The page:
Published March 16, 2018|7 min read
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Disability insurance is meant to protect you from the financial burden of losing your income in the event that you become disabled and can’t work. Think of it like income replacement. When you’re not getting a paycheck due to disability, you’ll get a monthly benefit from your insurance company. The amount of this benefit is called coverage, and the amount of coverage you need depends on a variety of factors such as your occupation and financial obligations.
The disability benefit is based on your actual wages, and it can be as high as 60% to 70% of your paycheck. For that level of coverage, you can expect to pay between 1% and 3% of your annual salary in premiums, with the amount varying based on how much coverage you’re hoping to buy. You’ll also want to take into account how long you want to receive checks, which is called the benefit period, and you could pay less in premiums if you go with a disability insurance policy that has a longer elimination period, the length of time before benefits kick in.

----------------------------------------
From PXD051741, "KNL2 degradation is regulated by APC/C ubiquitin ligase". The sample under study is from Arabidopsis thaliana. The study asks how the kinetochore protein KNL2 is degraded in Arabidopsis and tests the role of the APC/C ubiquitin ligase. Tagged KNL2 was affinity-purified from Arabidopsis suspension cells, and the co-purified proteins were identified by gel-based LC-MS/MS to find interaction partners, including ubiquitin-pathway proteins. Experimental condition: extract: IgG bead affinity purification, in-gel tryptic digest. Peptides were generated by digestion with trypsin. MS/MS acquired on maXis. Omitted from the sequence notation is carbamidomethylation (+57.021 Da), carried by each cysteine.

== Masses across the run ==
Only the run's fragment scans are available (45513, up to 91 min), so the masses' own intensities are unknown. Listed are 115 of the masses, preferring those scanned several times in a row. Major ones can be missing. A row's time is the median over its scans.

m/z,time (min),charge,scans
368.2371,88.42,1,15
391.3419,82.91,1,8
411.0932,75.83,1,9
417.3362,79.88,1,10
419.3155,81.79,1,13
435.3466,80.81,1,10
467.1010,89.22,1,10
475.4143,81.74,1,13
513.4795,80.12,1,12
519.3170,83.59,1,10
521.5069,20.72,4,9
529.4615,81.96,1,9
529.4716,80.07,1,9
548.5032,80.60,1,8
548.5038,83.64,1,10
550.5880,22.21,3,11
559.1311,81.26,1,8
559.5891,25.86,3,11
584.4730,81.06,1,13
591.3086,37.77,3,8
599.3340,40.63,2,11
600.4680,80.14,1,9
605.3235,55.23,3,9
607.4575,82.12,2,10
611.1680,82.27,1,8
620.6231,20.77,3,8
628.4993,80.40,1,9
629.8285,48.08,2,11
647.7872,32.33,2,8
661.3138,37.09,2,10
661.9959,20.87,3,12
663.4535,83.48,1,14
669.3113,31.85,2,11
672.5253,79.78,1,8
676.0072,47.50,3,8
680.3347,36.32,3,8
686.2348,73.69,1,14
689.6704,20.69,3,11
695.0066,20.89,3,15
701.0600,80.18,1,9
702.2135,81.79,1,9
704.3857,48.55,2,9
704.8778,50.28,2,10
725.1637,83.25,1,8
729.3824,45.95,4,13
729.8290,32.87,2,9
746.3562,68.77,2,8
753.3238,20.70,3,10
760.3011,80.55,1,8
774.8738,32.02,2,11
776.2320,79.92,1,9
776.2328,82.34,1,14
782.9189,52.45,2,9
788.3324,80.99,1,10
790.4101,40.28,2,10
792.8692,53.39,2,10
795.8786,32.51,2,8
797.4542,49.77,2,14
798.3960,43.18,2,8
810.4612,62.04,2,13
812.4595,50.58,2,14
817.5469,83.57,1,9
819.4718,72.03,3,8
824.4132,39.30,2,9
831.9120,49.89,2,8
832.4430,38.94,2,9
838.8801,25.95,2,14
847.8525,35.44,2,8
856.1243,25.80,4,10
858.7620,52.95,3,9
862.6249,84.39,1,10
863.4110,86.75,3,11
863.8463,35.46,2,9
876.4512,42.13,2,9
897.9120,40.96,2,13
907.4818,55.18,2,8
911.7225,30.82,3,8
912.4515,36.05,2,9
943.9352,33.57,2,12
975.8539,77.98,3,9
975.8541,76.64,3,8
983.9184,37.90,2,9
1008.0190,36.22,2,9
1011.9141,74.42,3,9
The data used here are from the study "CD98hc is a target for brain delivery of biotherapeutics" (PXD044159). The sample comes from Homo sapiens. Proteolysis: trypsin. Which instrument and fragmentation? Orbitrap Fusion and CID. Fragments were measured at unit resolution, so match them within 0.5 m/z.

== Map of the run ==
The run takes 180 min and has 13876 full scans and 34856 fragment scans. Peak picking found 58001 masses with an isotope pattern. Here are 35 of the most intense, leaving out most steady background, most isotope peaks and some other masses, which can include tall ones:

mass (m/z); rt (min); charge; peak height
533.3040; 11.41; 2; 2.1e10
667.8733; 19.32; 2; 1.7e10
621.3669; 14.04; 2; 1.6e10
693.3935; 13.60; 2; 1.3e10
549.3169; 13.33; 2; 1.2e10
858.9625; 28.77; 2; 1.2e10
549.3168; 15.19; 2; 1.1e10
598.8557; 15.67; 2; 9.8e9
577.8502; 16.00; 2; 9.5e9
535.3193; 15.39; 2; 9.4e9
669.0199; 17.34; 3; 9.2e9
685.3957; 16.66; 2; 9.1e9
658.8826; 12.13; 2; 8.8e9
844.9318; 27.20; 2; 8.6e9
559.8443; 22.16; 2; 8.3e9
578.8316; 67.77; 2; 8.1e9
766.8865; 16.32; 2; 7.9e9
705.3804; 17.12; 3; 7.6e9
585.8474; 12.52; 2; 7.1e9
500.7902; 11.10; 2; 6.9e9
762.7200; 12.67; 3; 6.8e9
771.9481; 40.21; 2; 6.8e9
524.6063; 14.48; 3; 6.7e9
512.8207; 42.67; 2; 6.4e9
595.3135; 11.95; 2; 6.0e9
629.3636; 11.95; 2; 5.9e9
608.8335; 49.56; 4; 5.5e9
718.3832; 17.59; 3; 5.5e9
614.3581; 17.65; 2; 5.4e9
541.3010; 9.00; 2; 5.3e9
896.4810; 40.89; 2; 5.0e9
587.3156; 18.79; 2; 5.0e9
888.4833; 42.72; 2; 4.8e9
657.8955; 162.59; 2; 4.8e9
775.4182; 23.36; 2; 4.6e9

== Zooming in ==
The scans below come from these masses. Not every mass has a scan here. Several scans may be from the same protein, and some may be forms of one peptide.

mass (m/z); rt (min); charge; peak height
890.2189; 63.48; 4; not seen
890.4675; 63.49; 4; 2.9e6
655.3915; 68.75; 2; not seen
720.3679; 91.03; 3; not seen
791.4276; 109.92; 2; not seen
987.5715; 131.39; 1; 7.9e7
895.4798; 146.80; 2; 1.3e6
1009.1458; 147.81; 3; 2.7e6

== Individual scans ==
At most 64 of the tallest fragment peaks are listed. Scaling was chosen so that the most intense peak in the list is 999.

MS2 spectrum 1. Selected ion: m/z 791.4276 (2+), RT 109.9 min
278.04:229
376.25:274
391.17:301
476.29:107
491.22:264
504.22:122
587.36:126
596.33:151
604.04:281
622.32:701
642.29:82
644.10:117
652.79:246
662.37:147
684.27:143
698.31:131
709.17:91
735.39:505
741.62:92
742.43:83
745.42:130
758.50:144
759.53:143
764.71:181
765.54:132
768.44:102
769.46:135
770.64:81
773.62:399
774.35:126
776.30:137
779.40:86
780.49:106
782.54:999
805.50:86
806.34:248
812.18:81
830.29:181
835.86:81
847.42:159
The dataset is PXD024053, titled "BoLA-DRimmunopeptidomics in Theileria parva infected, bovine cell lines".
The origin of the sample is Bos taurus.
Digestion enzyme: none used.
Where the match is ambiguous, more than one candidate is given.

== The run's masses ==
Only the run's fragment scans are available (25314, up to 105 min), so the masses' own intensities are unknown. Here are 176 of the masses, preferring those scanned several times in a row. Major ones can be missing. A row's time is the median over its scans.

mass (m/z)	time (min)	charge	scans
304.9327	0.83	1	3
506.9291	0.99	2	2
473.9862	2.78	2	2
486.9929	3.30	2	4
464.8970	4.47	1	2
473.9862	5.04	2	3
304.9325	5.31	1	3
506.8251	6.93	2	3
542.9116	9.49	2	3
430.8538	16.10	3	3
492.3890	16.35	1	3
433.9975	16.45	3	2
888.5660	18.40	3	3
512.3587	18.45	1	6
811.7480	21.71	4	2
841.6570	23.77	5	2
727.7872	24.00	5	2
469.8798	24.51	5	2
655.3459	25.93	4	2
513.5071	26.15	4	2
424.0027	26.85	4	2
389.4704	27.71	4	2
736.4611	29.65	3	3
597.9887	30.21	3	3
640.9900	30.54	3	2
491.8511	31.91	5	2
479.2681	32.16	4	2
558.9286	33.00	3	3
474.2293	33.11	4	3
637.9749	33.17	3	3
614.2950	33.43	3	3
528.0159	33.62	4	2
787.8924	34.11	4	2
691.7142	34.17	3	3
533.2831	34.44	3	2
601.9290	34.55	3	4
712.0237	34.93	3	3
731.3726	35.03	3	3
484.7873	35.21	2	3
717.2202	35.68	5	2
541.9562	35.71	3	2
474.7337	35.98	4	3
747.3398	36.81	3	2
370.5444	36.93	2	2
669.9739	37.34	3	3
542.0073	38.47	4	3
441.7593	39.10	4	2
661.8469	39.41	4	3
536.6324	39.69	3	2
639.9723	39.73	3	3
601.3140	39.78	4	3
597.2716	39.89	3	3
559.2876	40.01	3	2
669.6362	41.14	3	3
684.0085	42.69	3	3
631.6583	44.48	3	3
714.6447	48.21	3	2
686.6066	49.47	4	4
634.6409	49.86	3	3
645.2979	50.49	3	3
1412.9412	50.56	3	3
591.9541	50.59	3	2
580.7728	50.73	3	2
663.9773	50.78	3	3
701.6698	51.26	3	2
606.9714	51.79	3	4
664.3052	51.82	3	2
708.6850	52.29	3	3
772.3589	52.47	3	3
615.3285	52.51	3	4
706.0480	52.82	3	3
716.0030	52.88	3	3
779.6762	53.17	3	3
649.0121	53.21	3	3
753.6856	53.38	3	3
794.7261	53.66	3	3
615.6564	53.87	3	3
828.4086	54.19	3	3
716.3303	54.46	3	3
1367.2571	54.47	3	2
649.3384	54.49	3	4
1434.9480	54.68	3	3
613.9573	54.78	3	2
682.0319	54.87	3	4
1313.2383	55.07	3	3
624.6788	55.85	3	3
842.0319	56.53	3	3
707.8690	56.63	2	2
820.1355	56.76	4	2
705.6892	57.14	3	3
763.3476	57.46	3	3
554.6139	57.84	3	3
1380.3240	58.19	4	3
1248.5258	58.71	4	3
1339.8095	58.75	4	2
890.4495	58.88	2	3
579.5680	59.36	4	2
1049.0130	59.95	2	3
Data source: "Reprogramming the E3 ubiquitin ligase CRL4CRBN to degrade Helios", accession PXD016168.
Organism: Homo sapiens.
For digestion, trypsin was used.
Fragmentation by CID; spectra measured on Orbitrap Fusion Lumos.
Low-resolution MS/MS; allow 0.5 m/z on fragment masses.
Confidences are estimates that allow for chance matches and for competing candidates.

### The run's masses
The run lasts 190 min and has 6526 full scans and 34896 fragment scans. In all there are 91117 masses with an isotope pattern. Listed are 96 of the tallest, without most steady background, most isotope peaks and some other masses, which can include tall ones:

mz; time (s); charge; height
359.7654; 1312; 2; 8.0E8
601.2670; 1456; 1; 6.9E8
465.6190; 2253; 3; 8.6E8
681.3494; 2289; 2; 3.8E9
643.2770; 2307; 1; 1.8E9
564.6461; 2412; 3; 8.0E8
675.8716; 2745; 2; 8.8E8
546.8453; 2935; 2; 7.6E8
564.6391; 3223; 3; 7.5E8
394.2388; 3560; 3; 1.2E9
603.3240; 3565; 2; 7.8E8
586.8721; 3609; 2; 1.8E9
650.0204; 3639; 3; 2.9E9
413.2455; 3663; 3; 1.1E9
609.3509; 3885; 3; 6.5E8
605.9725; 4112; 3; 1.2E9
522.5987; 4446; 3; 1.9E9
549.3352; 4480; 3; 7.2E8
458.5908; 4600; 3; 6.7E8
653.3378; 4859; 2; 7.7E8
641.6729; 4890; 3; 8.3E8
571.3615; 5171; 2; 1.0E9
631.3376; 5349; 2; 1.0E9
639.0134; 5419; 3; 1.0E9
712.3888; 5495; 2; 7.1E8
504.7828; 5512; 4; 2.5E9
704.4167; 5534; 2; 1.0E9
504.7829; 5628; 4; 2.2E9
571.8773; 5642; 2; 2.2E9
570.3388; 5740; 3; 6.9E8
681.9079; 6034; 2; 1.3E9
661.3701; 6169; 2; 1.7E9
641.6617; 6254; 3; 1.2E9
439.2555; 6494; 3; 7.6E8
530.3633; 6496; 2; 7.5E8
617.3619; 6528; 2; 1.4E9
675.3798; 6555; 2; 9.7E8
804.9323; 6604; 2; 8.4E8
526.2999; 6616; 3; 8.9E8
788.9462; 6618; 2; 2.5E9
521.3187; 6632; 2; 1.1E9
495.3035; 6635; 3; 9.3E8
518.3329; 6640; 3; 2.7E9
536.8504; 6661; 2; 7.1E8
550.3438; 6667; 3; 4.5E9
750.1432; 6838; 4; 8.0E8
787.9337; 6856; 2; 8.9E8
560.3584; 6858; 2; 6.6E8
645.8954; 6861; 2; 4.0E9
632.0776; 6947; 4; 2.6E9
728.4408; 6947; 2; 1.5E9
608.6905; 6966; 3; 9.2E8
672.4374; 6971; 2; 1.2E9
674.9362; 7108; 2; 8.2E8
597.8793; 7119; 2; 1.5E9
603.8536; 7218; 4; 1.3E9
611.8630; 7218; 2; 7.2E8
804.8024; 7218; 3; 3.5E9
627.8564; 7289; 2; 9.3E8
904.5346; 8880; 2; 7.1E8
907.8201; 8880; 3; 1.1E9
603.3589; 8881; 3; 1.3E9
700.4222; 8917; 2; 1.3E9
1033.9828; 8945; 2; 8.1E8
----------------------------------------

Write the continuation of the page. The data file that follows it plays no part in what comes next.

The riskier your job or lifestyle, the greater the likelihood you’ll wind up disabled, so you should plan ahead to have more coverage. Even then, if you live a fairly low-risk life, you could still fall prey to unexpected illness that may cripple your finances. 90% of disabilities stem from illness rather than injury, and medical bankruptcy accounts for 60% of all personal bankruptcies in the US. The amount of coverage you need should be enough not only to live on but also to pay for bills and loans, and it should leave you with enough funds left over should you lose your job while disabled. Read on to learn more:
One of the most important things to account for when deciding how much disability insurance you need is what your day-to-day expenses look like. Everyone has financial obligations, such as paying for a mortgage or rent, paying off student loans or car loans, or medical bills. Failing to pay these could result in losing your property, hurting your credit score, or accumulating unmanageable amounts of interest.